Figures 7(a) and 7(b) illustrate the changes in the smoothed for IC5 brings seizure signal obtained by the lagest Lyapunov exponent and Lyapunov spectrum method, respectively. starts decreasing at second 600, approximately 2 minutes before the onset of seizure, and drops minimum around second 725. The experiment results showed that ICA algorithm successfully separates the seizure signal and the combination of ICA and the Lyapunov exponent method can help the doctors not only detect but also predict the epilepsy. This is an effective combination not only in removing the noises for processing the EEG signal but also quantifying the changes of brain changes as well.
Figures 8(a) and 8(b) are Lyapunov profiles of channels 9 and 10. The values have large fluctuations that can be due to the presence of the noises and artifacts. More over, there are no clear drops of before, in and after seizure happens. It means that the maximum Lyapunov is sensitivity to noises and it cannot detect epilepsy with quite noisy EEG. This can be caused by the description of the average information loss of . As mentioned previously, the detection could be improved by examining the Lyapunov spectrum with other λ parameters.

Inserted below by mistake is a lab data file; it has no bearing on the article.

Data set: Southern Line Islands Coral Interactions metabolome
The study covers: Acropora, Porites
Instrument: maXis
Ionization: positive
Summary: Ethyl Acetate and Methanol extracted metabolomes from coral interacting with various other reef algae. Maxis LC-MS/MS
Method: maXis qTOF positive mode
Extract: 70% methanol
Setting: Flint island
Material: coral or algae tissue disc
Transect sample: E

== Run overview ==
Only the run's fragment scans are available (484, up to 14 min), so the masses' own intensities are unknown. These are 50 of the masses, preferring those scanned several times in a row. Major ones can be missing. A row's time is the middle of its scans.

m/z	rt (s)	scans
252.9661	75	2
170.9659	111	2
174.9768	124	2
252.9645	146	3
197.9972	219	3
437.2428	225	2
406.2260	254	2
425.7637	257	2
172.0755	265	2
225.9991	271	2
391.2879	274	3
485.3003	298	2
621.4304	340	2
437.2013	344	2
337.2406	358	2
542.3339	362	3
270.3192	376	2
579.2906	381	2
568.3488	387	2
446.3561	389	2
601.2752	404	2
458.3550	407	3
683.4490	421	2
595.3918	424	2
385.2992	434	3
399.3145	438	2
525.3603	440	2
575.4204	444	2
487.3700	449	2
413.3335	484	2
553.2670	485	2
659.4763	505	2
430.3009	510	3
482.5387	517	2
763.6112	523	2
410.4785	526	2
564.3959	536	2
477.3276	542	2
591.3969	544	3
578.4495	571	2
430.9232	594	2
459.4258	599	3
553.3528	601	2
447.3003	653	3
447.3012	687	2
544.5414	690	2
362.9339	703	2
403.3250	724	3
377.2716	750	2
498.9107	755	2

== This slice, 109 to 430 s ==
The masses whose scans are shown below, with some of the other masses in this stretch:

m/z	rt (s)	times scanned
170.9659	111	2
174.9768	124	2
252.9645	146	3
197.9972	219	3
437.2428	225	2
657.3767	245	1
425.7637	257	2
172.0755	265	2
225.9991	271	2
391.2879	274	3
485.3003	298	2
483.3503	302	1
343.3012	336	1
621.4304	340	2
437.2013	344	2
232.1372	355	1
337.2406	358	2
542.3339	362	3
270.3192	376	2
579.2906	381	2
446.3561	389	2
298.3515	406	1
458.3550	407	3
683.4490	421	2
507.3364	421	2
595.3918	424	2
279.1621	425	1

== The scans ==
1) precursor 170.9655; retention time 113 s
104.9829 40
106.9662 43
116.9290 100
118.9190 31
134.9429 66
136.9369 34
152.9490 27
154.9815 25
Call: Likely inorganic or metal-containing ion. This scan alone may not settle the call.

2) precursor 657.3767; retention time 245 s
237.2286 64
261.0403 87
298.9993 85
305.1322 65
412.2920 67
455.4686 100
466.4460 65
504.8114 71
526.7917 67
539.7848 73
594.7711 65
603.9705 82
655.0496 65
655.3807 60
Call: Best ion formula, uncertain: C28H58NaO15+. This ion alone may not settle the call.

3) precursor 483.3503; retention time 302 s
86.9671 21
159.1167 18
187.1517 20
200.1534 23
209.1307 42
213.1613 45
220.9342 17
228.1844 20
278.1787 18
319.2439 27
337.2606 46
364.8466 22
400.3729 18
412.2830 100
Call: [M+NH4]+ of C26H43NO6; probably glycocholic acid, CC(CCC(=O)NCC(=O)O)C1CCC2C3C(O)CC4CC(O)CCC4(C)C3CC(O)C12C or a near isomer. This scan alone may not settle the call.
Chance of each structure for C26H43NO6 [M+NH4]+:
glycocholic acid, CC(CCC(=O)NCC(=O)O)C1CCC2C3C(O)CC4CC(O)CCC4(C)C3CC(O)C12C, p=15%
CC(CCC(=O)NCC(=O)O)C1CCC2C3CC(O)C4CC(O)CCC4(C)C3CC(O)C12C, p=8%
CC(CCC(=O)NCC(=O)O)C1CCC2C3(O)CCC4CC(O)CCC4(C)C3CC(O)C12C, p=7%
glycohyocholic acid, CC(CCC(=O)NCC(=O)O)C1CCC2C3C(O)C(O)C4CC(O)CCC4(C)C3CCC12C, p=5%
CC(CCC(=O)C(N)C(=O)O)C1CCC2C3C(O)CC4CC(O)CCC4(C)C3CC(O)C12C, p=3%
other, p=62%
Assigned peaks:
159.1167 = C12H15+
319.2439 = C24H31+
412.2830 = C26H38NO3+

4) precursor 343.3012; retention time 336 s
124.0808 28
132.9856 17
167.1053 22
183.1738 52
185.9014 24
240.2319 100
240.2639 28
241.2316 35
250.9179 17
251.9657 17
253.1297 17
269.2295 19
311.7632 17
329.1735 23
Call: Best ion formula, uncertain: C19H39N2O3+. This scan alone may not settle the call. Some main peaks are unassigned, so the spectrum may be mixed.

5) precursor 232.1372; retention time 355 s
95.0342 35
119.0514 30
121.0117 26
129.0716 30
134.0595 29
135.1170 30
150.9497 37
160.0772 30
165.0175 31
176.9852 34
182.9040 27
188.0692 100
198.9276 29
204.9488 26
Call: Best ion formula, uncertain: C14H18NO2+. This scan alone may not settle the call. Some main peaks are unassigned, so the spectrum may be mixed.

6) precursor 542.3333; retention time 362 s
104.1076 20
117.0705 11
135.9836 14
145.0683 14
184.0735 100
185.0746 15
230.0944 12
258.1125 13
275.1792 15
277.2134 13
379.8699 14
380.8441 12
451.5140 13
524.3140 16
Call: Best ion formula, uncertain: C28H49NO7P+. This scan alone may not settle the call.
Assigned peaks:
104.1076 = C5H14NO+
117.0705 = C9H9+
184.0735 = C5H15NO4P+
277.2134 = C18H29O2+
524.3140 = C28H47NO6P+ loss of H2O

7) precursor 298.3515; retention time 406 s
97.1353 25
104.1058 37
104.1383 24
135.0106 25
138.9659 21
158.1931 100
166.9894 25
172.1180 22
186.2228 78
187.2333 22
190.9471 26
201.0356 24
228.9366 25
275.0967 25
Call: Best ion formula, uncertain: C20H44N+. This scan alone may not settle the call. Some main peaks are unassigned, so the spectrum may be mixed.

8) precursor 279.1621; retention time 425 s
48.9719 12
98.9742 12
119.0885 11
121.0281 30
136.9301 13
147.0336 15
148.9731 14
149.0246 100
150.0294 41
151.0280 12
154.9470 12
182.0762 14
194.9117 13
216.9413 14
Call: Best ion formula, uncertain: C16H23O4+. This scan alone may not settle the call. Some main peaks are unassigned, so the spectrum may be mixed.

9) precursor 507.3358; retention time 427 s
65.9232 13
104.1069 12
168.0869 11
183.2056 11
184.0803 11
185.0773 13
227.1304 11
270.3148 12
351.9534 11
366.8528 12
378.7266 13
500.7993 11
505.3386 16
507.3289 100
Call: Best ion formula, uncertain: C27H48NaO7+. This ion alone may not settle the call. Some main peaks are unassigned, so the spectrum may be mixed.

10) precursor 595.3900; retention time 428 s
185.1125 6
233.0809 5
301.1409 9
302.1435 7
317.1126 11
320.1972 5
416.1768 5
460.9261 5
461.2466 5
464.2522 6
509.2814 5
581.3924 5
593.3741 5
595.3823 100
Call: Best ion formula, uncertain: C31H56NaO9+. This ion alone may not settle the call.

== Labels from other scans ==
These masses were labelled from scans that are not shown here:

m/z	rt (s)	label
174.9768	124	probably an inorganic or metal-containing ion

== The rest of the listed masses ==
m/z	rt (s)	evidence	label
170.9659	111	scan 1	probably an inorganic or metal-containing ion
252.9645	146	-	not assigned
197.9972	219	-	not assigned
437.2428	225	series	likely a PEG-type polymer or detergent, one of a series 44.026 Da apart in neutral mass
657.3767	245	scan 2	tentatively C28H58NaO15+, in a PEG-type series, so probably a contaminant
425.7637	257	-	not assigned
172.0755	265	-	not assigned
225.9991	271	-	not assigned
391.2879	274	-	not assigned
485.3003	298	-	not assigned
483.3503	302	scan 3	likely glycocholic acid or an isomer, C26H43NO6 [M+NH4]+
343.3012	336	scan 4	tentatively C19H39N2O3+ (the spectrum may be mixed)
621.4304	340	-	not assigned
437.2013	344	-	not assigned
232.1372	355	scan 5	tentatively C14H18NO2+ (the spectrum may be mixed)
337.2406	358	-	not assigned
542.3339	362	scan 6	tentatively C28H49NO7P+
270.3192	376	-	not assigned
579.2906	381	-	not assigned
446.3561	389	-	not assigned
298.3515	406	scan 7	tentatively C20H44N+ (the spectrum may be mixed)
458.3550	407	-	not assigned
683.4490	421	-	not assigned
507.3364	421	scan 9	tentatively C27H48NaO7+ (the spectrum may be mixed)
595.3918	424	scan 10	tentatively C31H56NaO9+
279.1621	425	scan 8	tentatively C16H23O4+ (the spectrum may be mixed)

Figures 9(a) and 9(b) are Lyapunov spectrums of the channel 9 and 10 after being filtered 0–45 Hz. The Lyapunov coefficients start decreasing around second 700 and reach minimum around second 725. There is the interval in that pre-seizure and onset seizure occurs. The minimum of value is used for detecting seizure. Moreover, values of in both channels have peaks when time of seizure happens. This showed that estimating the spectrum of several Lyapunov exponents (including positive, zeros, and even negative ones) is necessary for quantifing many physical quantities, especially for complicating EEG signals.